This then ties nicely into another key feature (well for the US market at least) E.911 support. This is the capability of a phone system to notify emergency services of a calls location. IP telephony creates challenges for this in that an IPPBX could be centralised with all calls going out of a central trunk. This way a third party (911 Enable and Intrada) can be notified of the location info via additional signalling info and will then ensure that emergency services are targeted to the correct location.

The next new feature shown really highlights the overall UC platform MSFT can provide when CS14 and Exchange 2010 are put together. In the new Communicator client, you get a type of visual voicemail so you see exactly who has left a message directly in the client. Taking things further there is still a link to view the voicemail in Outlook where you can use the great functions such as text preview and presence awareness.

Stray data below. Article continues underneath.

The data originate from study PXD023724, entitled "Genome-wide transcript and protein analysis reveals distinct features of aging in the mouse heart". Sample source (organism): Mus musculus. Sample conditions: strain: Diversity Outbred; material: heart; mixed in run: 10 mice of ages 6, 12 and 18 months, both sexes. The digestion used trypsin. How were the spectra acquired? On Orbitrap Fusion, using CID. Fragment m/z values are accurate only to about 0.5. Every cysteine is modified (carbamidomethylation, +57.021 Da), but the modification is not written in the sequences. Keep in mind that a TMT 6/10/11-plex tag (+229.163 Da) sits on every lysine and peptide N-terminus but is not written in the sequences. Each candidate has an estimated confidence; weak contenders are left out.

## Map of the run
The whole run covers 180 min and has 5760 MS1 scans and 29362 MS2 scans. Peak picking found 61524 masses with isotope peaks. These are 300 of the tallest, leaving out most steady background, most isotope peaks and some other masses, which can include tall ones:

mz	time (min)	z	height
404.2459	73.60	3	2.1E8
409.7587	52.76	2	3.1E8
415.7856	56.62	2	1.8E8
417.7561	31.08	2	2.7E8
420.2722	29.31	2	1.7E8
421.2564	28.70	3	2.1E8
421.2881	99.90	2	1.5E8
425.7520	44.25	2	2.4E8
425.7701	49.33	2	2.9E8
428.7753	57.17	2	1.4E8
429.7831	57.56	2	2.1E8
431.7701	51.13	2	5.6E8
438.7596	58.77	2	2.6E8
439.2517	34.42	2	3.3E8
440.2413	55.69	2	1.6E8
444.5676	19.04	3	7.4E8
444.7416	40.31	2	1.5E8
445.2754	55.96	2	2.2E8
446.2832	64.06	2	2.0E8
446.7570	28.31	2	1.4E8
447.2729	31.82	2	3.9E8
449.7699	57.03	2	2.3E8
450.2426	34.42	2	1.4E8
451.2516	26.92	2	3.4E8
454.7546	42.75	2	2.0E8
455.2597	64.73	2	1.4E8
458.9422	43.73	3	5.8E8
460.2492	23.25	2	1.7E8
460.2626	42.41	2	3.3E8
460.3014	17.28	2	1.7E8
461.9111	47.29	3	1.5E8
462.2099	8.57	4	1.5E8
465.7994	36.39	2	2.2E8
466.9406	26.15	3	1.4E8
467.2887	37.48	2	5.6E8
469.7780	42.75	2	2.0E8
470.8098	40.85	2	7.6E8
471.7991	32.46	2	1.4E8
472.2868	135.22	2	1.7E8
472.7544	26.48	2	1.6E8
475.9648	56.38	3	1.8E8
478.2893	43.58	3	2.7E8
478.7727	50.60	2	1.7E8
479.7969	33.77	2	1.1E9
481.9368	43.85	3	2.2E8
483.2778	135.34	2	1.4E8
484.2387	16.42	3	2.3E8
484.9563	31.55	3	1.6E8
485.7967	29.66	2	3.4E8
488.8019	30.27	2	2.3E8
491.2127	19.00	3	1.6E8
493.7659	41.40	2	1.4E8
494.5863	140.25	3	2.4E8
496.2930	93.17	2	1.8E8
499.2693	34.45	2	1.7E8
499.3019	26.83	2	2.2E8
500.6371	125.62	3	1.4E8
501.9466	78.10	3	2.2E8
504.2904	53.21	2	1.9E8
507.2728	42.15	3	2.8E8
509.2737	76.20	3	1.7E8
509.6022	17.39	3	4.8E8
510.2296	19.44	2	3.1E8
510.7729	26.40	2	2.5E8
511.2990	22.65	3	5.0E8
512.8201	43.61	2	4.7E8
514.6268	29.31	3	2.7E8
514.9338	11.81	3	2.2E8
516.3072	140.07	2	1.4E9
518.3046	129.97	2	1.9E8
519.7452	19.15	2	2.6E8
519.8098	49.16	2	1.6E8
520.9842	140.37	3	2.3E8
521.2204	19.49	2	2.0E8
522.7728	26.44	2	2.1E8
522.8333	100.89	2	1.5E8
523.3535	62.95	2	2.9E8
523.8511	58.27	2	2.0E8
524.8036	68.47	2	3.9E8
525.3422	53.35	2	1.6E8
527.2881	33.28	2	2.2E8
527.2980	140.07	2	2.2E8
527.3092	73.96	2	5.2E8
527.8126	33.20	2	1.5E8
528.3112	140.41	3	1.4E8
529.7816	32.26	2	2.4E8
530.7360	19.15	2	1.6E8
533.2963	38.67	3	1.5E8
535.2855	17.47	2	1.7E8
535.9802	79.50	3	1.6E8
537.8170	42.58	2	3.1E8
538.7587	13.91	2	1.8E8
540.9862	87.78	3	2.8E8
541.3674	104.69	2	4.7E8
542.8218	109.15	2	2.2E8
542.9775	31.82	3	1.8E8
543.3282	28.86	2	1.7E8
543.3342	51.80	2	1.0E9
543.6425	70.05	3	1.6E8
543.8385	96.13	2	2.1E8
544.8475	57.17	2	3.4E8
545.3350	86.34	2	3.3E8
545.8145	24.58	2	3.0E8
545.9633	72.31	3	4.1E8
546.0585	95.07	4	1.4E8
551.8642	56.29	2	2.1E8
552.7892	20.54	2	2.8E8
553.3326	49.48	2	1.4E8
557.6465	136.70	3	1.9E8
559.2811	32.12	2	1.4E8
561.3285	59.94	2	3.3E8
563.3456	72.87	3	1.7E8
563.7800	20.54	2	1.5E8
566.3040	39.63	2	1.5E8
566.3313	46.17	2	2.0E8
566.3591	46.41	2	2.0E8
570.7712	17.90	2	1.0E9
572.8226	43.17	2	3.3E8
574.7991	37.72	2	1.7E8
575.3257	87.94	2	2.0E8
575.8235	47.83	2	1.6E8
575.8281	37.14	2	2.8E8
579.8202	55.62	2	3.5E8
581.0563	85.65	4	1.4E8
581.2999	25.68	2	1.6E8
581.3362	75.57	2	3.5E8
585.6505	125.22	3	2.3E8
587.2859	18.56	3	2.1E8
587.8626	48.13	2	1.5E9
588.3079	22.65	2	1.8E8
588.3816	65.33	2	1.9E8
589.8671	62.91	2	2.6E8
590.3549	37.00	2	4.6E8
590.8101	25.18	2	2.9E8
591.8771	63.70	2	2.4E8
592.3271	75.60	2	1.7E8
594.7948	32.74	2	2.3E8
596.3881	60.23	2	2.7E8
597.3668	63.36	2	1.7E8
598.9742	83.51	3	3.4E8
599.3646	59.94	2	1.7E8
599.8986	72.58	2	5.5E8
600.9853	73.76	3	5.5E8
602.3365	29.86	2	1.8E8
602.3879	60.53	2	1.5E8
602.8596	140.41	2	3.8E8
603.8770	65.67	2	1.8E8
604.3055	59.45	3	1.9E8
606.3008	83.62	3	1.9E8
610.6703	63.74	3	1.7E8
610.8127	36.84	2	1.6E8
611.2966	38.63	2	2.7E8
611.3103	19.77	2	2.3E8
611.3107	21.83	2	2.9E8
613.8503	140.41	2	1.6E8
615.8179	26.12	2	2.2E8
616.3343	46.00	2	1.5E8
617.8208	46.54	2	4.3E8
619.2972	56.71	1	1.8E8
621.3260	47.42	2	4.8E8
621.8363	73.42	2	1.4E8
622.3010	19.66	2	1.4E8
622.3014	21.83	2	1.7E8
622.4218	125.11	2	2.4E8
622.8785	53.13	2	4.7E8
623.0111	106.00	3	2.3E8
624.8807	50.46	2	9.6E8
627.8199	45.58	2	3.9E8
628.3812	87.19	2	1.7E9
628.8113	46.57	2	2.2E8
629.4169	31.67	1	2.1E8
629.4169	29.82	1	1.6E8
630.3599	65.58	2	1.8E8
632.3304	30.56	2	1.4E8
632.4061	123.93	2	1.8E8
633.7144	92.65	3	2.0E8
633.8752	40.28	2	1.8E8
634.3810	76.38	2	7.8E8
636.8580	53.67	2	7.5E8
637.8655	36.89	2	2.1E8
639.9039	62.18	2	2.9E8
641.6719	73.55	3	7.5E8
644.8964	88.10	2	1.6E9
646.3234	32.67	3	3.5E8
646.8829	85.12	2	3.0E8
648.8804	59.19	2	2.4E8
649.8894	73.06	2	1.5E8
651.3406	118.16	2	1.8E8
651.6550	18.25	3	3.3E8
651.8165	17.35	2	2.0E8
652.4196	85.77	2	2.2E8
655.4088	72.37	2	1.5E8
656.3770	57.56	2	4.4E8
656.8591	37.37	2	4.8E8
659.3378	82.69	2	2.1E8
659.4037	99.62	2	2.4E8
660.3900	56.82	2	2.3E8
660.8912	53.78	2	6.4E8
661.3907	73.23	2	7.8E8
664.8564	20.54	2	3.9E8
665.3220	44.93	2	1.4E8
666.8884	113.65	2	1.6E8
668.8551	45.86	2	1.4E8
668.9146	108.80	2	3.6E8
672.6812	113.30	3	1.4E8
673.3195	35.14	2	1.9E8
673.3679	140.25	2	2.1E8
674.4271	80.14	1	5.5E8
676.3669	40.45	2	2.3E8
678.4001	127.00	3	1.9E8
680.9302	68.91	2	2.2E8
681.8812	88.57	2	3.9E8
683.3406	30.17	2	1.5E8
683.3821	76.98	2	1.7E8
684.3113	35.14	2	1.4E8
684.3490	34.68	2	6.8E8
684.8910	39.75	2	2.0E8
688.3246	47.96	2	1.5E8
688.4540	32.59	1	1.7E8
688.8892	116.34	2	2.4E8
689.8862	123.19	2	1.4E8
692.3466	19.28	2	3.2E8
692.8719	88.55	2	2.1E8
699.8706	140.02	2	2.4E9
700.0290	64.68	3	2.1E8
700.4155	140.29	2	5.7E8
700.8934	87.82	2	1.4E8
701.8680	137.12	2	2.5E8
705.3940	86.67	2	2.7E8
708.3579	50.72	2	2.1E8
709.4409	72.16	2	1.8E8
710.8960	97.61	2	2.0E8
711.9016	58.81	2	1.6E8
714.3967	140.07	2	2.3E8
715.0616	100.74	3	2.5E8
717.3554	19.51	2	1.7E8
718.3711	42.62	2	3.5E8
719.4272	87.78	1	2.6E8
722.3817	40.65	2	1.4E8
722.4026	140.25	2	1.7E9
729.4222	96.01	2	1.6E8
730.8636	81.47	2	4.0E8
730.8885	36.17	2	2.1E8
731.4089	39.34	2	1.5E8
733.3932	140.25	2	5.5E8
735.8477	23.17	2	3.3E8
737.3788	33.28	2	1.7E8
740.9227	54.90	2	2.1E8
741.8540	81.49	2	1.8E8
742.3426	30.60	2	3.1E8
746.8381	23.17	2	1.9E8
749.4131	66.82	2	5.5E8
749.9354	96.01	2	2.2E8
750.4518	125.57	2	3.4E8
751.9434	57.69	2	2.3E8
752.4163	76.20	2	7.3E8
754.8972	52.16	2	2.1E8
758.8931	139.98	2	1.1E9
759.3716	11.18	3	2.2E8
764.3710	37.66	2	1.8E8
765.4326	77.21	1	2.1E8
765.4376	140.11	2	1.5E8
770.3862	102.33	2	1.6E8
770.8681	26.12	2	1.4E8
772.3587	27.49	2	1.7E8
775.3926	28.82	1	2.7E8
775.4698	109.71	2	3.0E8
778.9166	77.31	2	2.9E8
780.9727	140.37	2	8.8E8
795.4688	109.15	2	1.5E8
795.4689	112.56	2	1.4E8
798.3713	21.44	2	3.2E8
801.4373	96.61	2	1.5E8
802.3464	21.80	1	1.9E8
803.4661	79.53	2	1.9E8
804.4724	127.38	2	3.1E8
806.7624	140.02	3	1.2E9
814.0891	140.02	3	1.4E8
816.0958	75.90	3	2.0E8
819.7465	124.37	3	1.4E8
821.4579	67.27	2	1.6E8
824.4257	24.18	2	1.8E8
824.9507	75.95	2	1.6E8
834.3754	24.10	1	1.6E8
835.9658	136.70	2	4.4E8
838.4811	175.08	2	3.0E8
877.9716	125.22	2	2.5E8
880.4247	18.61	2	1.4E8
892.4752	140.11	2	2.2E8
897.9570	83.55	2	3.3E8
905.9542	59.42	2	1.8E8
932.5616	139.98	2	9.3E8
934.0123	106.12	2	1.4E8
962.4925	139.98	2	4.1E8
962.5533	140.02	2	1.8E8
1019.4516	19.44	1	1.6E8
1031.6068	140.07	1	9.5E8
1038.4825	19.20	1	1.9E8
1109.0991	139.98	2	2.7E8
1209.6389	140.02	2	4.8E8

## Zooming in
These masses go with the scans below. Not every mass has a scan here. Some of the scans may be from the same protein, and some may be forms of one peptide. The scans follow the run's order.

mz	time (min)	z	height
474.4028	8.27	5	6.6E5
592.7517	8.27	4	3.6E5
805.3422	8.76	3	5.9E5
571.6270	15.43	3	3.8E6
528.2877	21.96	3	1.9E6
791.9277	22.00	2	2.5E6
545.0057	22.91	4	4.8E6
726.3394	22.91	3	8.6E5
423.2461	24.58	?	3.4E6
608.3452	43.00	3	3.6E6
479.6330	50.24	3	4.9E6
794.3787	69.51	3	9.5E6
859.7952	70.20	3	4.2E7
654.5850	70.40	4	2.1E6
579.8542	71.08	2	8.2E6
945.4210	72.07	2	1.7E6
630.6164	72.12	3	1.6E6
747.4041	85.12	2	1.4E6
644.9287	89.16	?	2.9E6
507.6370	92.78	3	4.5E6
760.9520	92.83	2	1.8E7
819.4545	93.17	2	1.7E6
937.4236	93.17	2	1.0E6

Something which people will already be familiar with is the new contact card featuring photos and a square presence icon. The key thing is that this is the same across the whole platform, Office, SharePoint, Outlook etc and can be easily added to your apps too!

Again on the theme of a whole UC platform, is another of the key features in the new client. This time it is a window into SharePoint, making use of the indexing and searching facilities to locate key information about peoples’ skills. It allows you to allow you to search on keywords to find all people who have relevant interests expertise and then gradually narrow that down to the people/person you want all the time based on presence! What’s really cool is that SharePoint is clever enough to do a phonetic based search to get around poor spelling!